Unhappy Mother’s Day. There, I said it. While many people are having a great time with their families, some mums have been forgotten. Mother pigs are still suffering.
This year marks ten years since New Zealand pig farms were first exposed on Campbell Live, and truly launched pig cruelty in the public eye. Ten years of mums being unable to turn around. Ten years of being ignored, waiting for something to change. They have been disappointed.
Pigs are very intelligent, and excellent mothers. They care for their young, and love to build nests for them. They even sing to their children! On a factory farm, separated by bars, on a cold concrete floor, they are denied one of nature’s most basic gifts – the joy of caring for their offspring.
After strong campaigning by animal activists and growing public opposition, a ban on sow stalls takes effect at the end of this year. Farrowing crates will still be allowed however. In these crates sows are unable to turn around, much less properly care for their piglets. They are used as piglet producing machines, being impregnated over and over again until they are worn out and then they are slaughtered. All so we can have cheap meat.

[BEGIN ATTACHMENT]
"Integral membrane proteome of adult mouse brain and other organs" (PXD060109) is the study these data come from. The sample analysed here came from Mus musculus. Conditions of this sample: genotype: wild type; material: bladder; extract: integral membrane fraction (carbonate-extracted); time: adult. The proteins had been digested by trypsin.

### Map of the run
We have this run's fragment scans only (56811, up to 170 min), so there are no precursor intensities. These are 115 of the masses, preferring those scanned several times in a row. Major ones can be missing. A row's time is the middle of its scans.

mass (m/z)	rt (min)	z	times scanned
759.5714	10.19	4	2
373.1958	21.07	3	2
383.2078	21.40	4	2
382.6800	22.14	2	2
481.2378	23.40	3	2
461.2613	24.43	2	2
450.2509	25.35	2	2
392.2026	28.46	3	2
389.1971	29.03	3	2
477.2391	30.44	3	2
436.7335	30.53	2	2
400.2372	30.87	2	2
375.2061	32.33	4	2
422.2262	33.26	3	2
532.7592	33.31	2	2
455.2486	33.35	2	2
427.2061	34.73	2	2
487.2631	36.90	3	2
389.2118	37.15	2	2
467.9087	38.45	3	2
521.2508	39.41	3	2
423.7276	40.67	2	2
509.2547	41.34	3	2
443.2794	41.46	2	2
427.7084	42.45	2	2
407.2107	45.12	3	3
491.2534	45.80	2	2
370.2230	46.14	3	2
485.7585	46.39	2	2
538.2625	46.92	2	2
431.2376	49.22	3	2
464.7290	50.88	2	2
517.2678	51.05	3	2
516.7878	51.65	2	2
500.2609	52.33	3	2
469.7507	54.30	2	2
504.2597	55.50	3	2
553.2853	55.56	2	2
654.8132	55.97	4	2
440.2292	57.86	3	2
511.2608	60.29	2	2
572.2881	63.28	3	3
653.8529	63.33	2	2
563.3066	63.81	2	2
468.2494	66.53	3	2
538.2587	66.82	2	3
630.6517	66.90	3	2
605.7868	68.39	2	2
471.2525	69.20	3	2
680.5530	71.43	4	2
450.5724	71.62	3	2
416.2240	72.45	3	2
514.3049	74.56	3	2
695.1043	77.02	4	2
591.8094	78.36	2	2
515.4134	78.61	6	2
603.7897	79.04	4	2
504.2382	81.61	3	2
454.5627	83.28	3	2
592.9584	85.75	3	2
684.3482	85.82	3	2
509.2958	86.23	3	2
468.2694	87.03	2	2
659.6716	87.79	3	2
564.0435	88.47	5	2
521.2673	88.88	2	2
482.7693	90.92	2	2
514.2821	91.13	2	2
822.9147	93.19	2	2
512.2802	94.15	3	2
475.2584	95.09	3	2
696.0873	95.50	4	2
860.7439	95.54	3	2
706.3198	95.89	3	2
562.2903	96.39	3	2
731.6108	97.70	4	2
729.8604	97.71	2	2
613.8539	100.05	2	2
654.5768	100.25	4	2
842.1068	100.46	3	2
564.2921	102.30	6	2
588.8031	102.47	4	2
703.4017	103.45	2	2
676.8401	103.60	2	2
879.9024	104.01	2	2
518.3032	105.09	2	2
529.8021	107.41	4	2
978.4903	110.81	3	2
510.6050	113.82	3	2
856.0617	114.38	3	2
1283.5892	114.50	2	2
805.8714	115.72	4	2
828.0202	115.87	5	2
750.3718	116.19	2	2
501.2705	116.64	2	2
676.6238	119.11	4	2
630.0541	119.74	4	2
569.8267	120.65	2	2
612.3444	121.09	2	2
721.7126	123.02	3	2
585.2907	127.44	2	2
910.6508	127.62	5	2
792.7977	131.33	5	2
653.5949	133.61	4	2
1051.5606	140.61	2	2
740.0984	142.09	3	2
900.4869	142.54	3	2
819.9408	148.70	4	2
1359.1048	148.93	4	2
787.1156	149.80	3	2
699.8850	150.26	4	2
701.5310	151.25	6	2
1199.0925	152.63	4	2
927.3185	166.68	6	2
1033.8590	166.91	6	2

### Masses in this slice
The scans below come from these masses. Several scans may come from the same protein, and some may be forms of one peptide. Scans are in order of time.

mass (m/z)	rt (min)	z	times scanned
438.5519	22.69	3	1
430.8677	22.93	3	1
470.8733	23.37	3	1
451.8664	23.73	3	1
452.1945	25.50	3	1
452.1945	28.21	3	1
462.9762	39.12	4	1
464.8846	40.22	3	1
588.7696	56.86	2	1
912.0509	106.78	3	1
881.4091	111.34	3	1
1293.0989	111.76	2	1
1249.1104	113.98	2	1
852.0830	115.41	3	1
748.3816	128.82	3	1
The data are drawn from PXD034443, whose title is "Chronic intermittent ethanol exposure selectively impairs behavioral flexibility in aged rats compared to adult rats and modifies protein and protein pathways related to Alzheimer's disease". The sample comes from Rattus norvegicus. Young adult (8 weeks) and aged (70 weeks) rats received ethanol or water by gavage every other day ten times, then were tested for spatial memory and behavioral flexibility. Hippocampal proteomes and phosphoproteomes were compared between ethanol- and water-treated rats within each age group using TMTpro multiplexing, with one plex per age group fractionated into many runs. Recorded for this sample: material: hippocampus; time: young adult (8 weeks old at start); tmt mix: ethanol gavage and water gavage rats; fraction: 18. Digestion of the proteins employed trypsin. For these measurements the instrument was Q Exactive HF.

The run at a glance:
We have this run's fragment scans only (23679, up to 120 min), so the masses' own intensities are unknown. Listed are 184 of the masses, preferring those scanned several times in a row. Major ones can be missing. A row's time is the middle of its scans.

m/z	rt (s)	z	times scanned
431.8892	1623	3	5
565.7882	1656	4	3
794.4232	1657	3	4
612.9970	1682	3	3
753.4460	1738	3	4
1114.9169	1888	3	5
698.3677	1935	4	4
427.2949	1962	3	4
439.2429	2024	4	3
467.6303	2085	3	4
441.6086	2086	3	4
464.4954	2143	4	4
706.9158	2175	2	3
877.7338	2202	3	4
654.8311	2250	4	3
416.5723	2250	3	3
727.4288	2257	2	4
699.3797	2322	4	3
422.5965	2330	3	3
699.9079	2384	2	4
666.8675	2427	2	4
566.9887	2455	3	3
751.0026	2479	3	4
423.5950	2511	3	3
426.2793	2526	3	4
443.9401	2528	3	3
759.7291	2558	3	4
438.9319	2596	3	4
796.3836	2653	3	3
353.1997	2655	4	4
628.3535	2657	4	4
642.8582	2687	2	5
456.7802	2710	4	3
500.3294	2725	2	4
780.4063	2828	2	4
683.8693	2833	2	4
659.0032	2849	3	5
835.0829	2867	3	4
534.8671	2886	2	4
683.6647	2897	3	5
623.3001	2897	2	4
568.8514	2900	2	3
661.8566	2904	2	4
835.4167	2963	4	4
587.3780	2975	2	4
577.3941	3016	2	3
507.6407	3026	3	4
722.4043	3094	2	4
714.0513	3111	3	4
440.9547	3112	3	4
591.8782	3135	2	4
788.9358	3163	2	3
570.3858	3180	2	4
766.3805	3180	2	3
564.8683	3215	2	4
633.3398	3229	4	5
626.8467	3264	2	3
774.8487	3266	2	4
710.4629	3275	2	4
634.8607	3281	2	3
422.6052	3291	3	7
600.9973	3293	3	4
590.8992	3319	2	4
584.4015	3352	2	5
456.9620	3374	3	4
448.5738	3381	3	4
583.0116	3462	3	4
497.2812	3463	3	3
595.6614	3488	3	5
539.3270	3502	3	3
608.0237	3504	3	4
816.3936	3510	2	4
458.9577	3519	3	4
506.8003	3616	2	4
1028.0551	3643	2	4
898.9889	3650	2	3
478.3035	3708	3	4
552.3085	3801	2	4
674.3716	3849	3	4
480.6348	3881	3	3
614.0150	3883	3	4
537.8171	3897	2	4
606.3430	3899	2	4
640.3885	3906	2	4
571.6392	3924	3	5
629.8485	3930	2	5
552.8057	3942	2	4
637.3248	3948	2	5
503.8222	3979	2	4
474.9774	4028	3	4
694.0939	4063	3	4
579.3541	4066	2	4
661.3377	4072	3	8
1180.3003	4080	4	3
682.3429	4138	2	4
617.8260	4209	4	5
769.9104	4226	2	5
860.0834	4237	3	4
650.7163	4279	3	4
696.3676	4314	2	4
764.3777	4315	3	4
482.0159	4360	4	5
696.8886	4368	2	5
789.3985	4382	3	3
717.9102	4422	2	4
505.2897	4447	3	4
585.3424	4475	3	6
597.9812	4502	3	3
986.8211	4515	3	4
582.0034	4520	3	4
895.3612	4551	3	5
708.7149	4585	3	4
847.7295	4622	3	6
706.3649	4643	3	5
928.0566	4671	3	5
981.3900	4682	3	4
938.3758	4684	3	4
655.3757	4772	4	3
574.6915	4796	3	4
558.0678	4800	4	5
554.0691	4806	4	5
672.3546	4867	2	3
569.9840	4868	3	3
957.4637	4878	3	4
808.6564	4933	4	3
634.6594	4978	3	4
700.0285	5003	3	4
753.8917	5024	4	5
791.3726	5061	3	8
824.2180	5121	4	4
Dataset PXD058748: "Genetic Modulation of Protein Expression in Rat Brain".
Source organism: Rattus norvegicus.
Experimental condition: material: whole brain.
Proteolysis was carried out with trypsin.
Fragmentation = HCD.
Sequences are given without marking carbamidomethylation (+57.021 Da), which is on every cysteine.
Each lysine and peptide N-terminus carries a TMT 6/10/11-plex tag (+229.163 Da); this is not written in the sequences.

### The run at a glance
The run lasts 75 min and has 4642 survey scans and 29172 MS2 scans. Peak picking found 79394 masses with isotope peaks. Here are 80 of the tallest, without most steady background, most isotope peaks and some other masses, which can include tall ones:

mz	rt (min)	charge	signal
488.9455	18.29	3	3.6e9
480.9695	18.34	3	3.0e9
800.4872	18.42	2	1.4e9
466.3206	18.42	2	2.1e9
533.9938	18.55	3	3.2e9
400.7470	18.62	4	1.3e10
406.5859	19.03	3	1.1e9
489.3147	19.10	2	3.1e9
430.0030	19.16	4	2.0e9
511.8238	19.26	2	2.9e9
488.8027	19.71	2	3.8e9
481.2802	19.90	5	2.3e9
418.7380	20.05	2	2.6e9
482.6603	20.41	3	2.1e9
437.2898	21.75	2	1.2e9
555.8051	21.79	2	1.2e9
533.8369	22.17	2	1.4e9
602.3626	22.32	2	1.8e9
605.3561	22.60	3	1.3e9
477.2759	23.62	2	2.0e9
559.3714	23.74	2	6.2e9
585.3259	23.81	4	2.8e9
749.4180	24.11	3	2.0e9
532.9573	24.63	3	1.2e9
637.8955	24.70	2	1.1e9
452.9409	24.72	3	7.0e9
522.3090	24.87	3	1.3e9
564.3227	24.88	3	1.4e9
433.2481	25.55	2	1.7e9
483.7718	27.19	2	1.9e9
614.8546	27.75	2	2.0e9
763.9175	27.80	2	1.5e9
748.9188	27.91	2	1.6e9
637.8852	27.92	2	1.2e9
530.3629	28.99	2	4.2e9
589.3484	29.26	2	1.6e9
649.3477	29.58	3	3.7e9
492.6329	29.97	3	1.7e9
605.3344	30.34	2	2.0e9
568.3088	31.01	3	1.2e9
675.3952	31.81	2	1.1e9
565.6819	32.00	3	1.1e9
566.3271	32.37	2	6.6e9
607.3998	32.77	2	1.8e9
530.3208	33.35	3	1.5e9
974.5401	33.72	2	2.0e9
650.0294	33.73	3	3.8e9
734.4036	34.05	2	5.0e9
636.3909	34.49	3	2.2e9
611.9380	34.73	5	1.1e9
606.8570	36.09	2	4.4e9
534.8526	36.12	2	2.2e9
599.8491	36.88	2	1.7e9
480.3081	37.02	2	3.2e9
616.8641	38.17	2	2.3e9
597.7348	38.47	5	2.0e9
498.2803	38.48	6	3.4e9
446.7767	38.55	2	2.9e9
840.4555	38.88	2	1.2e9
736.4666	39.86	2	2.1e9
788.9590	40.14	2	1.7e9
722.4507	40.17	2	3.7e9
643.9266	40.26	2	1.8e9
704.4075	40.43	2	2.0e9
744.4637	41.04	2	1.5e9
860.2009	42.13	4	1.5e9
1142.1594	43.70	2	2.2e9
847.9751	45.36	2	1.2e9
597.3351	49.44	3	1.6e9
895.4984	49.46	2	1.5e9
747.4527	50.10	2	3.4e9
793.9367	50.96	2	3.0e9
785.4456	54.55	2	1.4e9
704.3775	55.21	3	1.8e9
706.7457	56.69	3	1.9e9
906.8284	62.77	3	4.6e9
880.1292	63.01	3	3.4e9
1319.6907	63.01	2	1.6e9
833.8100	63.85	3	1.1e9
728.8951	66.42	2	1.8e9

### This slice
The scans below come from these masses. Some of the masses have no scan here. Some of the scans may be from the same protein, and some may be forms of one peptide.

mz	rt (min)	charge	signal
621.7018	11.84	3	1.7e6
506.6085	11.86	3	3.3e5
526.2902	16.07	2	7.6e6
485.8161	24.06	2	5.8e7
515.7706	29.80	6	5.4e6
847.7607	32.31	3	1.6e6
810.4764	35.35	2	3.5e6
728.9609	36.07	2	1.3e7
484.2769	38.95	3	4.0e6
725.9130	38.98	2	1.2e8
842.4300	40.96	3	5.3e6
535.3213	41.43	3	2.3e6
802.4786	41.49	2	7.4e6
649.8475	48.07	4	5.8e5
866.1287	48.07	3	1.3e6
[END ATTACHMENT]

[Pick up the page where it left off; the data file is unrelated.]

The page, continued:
It is not like there has been a shortage of scandal to prompt change. Over the last ten years, pig industry cruelty has been regularly exposed in the media. Even their former spokesperson, Mike King, turned against them when he discovered how pigs are actually treated. Consumers have also sent a pretty clear message – they do not want this cruelty to continue.
Yet the pork industry continues to balk at change. They fought the sow stall ban as long as they could. Even now, only months from when the ban will go into effect, many farms still use sow stalls. What is it about the pig industry that wants to squeeze every last drop of cruelty out of their farming?
The government is not much better. It took a tremendous amount of time just to get a sow stall ban, not to mention an enormous amount of media coverage. Government advisors have stated that farrowing crates do not fully meet the obligations of the law. Yet the government has kept terribly quiet about this.
Mums should be able to turn around. Intensive pig farming needs to go, with farrowing crates leading the way.
Shanti Ahluwalia, Campaigns Officer